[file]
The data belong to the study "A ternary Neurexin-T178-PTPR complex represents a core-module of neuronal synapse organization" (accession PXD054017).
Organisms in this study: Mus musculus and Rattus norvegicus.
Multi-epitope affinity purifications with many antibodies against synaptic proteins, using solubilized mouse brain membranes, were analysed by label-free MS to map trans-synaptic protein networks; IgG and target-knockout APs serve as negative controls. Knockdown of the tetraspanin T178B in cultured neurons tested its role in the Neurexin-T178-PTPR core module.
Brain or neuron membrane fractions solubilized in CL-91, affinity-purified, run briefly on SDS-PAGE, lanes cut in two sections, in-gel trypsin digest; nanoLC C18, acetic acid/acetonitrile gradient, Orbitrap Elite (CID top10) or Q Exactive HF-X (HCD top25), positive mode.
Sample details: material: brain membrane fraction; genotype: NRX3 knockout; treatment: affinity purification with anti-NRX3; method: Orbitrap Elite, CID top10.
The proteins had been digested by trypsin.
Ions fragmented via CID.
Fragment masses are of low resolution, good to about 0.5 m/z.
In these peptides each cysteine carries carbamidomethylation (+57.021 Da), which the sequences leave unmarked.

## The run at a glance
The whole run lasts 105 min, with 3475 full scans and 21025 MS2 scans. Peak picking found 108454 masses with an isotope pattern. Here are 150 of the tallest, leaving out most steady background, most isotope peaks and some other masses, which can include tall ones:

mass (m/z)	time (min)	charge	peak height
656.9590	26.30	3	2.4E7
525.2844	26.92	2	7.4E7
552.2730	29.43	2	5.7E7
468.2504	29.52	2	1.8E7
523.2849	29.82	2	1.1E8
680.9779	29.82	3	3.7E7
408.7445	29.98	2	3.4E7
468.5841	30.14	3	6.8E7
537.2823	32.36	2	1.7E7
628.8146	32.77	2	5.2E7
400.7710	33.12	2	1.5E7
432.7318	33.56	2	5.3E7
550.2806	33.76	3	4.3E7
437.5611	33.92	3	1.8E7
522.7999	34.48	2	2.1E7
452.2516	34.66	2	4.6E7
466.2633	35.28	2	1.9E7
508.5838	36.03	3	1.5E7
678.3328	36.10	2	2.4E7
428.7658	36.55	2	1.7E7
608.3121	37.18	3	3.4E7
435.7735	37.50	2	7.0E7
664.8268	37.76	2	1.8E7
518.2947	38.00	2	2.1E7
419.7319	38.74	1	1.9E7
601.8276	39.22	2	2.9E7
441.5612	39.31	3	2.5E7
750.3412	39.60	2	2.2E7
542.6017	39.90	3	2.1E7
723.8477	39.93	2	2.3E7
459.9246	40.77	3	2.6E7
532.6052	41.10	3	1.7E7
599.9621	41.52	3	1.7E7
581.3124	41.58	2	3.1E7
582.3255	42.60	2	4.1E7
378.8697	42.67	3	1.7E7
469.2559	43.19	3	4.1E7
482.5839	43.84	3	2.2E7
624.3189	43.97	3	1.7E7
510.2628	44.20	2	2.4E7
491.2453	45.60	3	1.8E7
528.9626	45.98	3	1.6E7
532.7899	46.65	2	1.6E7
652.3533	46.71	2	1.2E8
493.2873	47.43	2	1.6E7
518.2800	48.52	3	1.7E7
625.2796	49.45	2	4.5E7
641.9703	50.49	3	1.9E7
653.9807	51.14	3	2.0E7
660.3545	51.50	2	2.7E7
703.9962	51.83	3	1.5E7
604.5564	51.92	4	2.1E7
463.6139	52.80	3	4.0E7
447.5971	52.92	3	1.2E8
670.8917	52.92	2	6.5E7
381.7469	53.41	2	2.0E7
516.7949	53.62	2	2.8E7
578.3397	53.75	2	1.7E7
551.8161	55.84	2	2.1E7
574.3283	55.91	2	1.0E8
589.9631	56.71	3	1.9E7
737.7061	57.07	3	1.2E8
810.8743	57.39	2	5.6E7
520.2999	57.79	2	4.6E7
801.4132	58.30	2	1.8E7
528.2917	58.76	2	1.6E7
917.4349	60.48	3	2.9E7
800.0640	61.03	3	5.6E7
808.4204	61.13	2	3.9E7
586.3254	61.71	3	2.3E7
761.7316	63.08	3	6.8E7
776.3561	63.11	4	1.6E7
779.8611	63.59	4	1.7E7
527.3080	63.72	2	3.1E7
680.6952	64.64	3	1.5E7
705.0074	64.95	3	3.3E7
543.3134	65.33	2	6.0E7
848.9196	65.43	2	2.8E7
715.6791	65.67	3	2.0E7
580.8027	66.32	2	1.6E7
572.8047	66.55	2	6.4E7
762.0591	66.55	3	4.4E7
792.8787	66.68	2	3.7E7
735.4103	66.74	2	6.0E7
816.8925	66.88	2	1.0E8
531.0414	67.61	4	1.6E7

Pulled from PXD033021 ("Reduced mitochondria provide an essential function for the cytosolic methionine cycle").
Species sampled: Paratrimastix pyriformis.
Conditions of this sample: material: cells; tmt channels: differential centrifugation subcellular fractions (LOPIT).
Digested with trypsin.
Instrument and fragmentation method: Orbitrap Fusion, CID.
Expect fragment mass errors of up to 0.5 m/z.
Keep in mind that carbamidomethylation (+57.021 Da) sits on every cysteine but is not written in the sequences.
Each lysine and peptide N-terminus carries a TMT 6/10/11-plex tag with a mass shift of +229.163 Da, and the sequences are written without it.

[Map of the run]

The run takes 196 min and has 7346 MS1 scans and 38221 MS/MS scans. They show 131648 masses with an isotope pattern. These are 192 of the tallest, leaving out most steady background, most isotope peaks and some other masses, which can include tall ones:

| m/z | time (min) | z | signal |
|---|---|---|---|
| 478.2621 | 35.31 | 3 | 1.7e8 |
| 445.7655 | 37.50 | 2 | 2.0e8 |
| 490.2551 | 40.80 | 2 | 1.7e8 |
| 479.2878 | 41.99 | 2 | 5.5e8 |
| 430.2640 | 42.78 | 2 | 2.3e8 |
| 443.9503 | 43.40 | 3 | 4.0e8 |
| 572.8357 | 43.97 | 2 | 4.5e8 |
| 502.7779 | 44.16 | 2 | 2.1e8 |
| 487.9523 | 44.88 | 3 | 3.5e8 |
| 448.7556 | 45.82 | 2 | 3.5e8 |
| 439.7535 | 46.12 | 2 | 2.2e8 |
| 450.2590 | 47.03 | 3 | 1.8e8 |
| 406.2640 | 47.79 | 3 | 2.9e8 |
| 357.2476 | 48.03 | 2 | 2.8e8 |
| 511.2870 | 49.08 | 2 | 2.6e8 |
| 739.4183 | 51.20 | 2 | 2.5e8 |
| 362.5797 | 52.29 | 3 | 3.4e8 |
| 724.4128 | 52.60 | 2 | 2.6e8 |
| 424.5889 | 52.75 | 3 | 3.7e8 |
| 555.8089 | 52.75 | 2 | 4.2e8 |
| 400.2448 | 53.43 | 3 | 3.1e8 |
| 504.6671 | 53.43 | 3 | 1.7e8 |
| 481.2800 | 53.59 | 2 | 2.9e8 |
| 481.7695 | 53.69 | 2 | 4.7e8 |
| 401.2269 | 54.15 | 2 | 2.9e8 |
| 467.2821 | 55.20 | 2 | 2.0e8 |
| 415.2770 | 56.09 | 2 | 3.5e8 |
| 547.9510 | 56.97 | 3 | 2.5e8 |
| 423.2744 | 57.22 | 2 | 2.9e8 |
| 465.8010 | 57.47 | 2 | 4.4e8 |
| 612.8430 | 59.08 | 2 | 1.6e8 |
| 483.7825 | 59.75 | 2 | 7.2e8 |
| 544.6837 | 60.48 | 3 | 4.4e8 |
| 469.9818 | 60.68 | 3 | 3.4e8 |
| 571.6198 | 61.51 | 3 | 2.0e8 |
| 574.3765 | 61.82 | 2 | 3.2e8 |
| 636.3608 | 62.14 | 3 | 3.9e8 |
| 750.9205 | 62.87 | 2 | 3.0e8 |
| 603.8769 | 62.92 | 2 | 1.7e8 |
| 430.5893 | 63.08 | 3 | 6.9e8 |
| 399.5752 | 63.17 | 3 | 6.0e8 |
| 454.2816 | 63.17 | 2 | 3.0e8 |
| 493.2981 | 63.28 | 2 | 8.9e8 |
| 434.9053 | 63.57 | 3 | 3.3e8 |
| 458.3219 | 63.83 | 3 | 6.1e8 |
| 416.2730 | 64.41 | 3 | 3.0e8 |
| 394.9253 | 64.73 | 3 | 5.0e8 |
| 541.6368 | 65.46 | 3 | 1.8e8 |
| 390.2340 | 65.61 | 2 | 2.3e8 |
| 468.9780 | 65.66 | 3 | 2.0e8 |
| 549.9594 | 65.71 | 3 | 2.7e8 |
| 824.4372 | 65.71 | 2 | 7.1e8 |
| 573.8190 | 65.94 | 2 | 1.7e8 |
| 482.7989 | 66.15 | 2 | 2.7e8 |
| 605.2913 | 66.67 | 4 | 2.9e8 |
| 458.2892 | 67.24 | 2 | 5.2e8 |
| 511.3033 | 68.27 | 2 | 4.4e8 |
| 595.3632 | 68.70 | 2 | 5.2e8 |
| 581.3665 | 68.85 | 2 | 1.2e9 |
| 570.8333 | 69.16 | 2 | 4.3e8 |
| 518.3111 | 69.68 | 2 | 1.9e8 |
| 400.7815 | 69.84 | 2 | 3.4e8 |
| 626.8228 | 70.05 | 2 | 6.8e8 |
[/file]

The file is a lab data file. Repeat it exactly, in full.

The data belong to the study "A ternary Neurexin-T178-PTPR complex represents a core-module of neuronal synapse organization" (accession PXD054017).
Organisms in this study: Mus musculus and Rattus norvegicus.
Multi-epitope affinity purifications with many antibodies against synaptic proteins, using solubilized mouse brain membranes, were analysed by label-free MS to map trans-synaptic protein networks; IgG and target-knockout APs serve as negative controls. Knockdown of the tetraspanin T178B in cultured neurons tested its role in the Neurexin-T178-PTPR core module.
Brain or neuron membrane fractions solubilized in CL-91, affinity-purified, run briefly on SDS-PAGE, lanes cut in two sections, in-gel trypsin digest; nanoLC C18, acetic acid/acetonitrile gradient, Orbitrap Elite (CID top10) or Q Exactive HF-X (HCD top25), positive mode.
Sample details: material: brain membrane fraction; genotype: NRX3 knockout; treatment: affinity purification with anti-NRX3; method: Orbitrap Elite, CID top10.
The proteins had been digested by trypsin.
Ions fragmented via CID.
Fragment masses are of low resolution, good to about 0.5 m/z.
In these peptides each cysteine carries carbamidomethylation (+57.021 Da), which the sequences leave unmarked.

## The run at a glance
The whole run lasts 105 min, with 3475 full scans and 21025 MS2 scans. Peak picking found 108454 masses with an isotope pattern. Here are 150 of the tallest, leaving out most steady background, most isotope peaks and some other masses, which can include tall ones:

mass (m/z)	time (min)	charge	peak height
656.9590	26.30	3	2.4E7
525.2844	26.92	2	7.4E7
552.2730	29.43	2	5.7E7
468.2504	29.52	2	1.8E7
523.2849	29.82	2	1.1E8
680.9779	29.82	3	3.7E7
408.7445	29.98	2	3.4E7
468.5841	30.14	3	6.8E7
537.2823	32.36	2	1.7E7
628.8146	32.77	2	5.2E7
400.7710	33.12	2	1.5E7
432.7318	33.56	2	5.3E7
550.2806	33.76	3	4.3E7
437.5611	33.92	3	1.8E7
522.7999	34.48	2	2.1E7
452.2516	34.66	2	4.6E7
466.2633	35.28	2	1.9E7
508.5838	36.03	3	1.5E7
678.3328	36.10	2	2.4E7
428.7658	36.55	2	1.7E7
608.3121	37.18	3	3.4E7
435.7735	37.50	2	7.0E7
664.8268	37.76	2	1.8E7
518.2947	38.00	2	2.1E7
419.7319	38.74	1	1.9E7
601.8276	39.22	2	2.9E7
441.5612	39.31	3	2.5E7
750.3412	39.60	2	2.2E7
542.6017	39.90	3	2.1E7
723.8477	39.93	2	2.3E7
459.9246	40.77	3	2.6E7
532.6052	41.10	3	1.7E7
599.9621	41.52	3	1.7E7
581.3124	41.58	2	3.1E7
582.3255	42.60	2	4.1E7
378.8697	42.67	3	1.7E7
469.2559	43.19	3	4.1E7
482.5839	43.84	3	2.2E7
624.3189	43.97	3	1.7E7
510.2628	44.20	2	2.4E7
491.2453	45.60	3	1.8E7
528.9626	45.98	3	1.6E7
532.7899	46.65	2	1.6E7
652.3533	46.71	2	1.2E8
493.2873	47.43	2	1.6E7
518.2800	48.52	3	1.7E7
625.2796	49.45	2	4.5E7
641.9703	50.49	3	1.9E7
653.9807	51.14	3	2.0E7
660.3545	51.50	2	2.7E7
703.9962	51.83	3	1.5E7
604.5564	51.92	4	2.1E7
463.6139	52.80	3	4.0E7
447.5971	52.92	3	1.2E8
670.8917	52.92	2	6.5E7
381.7469	53.41	2	2.0E7
516.7949	53.62	2	2.8E7
578.3397	53.75	2	1.7E7
551.8161	55.84	2	2.1E7
574.3283	55.91	2	1.0E8
589.9631	56.71	3	1.9E7
737.7061	57.07	3	1.2E8
810.8743	57.39	2	5.6E7
520.2999	57.79	2	4.6E7
801.4132	58.30	2	1.8E7
528.2917	58.76	2	1.6E7
917.4349	60.48	3	2.9E7
800.0640	61.03	3	5.6E7
808.4204	61.13	2	3.9E7
586.3254	61.71	3	2.3E7
761.7316	63.08	3	6.8E7
776.3561	63.11	4	1.6E7
779.8611	63.59	4	1.7E7
527.3080	63.72	2	3.1E7
680.6952	64.64	3	1.5E7
705.0074	64.95	3	3.3E7
543.3134	65.33	2	6.0E7
848.9196	65.43	2	2.8E7
715.6791	65.67	3	2.0E7
580.8027	66.32	2	1.6E7
572.8047	66.55	2	6.4E7
762.0591	66.55	3	4.4E7
792.8787	66.68	2	3.7E7
735.4103	66.74	2	6.0E7
816.8925	66.88	2	1.0E8
531.0414	67.61	4	1.6E7

Pulled from PXD033021 ("Reduced mitochondria provide an essential function for the cytosolic methionine cycle").
Species sampled: Paratrimastix pyriformis.
Conditions of this sample: material: cells; tmt channels: differential centrifugation subcellular fractions (LOPIT).
Digested with trypsin.
Instrument and fragmentation method: Orbitrap Fusion, CID.
Expect fragment mass errors of up to 0.5 m/z.
Keep in mind that carbamidomethylation (+57.021 Da) sits on every cysteine but is not written in the sequences.
Each lysine and peptide N-terminus carries a TMT 6/10/11-plex tag with a mass shift of +229.163 Da, and the sequences are written without it.

[Map of the run]

The run takes 196 min and has 7346 MS1 scans and 38221 MS/MS scans. They show 131648 masses with an isotope pattern. These are 192 of the tallest, leaving out most steady background, most isotope peaks and some other masses, which can include tall ones:

| m/z | time (min) | z | signal |
|---|---|---|---|
| 478.2621 | 35.31 | 3 | 1.7e8 |
| 445.7655 | 37.50 | 2 | 2.0e8 |
| 490.2551 | 40.80 | 2 | 1.7e8 |
| 479.2878 | 41.99 | 2 | 5.5e8 |
| 430.2640 | 42.78 | 2 | 2.3e8 |
| 443.9503 | 43.40 | 3 | 4.0e8 |
| 572.8357 | 43.97 | 2 | 4.5e8 |
| 502.7779 | 44.16 | 2 | 2.1e8 |
| 487.9523 | 44.88 | 3 | 3.5e8 |
| 448.7556 | 45.82 | 2 | 3.5e8 |
| 439.7535 | 46.12 | 2 | 2.2e8 |
| 450.2590 | 47.03 | 3 | 1.8e8 |
| 406.2640 | 47.79 | 3 | 2.9e8 |
| 357.2476 | 48.03 | 2 | 2.8e8 |
| 511.2870 | 49.08 | 2 | 2.6e8 |
| 739.4183 | 51.20 | 2 | 2.5e8 |
| 362.5797 | 52.29 | 3 | 3.4e8 |
| 724.4128 | 52.60 | 2 | 2.6e8 |
| 424.5889 | 52.75 | 3 | 3.7e8 |
| 555.8089 | 52.75 | 2 | 4.2e8 |
| 400.2448 | 53.43 | 3 | 3.1e8 |
| 504.6671 | 53.43 | 3 | 1.7e8 |
| 481.2800 | 53.59 | 2 | 2.9e8 |
| 481.7695 | 53.69 | 2 | 4.7e8 |
| 401.2269 | 54.15 | 2 | 2.9e8 |
| 467.2821 | 55.20 | 2 | 2.0e8 |
| 415.2770 | 56.09 | 2 | 3.5e8 |
| 547.9510 | 56.97 | 3 | 2.5e8 |
| 423.2744 | 57.22 | 2 | 2.9e8 |
| 465.8010 | 57.47 | 2 | 4.4e8 |
| 612.8430 | 59.08 | 2 | 1.6e8 |
| 483.7825 | 59.75 | 2 | 7.2e8 |
| 544.6837 | 60.48 | 3 | 4.4e8 |
| 469.9818 | 60.68 | 3 | 3.4e8 |
| 571.6198 | 61.51 | 3 | 2.0e8 |
| 574.3765 | 61.82 | 2 | 3.2e8 |
| 636.3608 | 62.14 | 3 | 3.9e8 |
| 750.9205 | 62.87 | 2 | 3.0e8 |
| 603.8769 | 62.92 | 2 | 1.7e8 |
| 430.5893 | 63.08 | 3 | 6.9e8 |
| 399.5752 | 63.17 | 3 | 6.0e8 |
| 454.2816 | 63.17 | 2 | 3.0e8 |
| 493.2981 | 63.28 | 2 | 8.9e8 |
| 434.9053 | 63.57 | 3 | 3.3e8 |
| 458.3219 | 63.83 | 3 | 6.1e8 |
| 416.2730 | 64.41 | 3 | 3.0e8 |
| 394.9253 | 64.73 | 3 | 5.0e8 |
| 541.6368 | 65.46 | 3 | 1.8e8 |
| 390.2340 | 65.61 | 2 | 2.3e8 |
| 468.9780 | 65.66 | 3 | 2.0e8 |
| 549.9594 | 65.71 | 3 | 2.7e8 |
| 824.4372 | 65.71 | 2 | 7.1e8 |
| 573.8190 | 65.94 | 2 | 1.7e8 |
| 482.7989 | 66.15 | 2 | 2.7e8 |
| 605.2913 | 66.67 | 4 | 2.9e8 |
| 458.2892 | 67.24 | 2 | 5.2e8 |
| 511.3033 | 68.27 | 2 | 4.4e8 |
| 595.3632 | 68.70 | 2 | 5.2e8 |
| 581.3665 | 68.85 | 2 | 1.2e9 |
| 570.8333 | 69.16 | 2 | 4.3e8 |
| 518.3111 | 69.68 | 2 | 1.9e8 |
| 400.7815 | 69.84 | 2 | 3.4e8 |
| 626.8228 | 70.05 | 2 | 6.8e8 |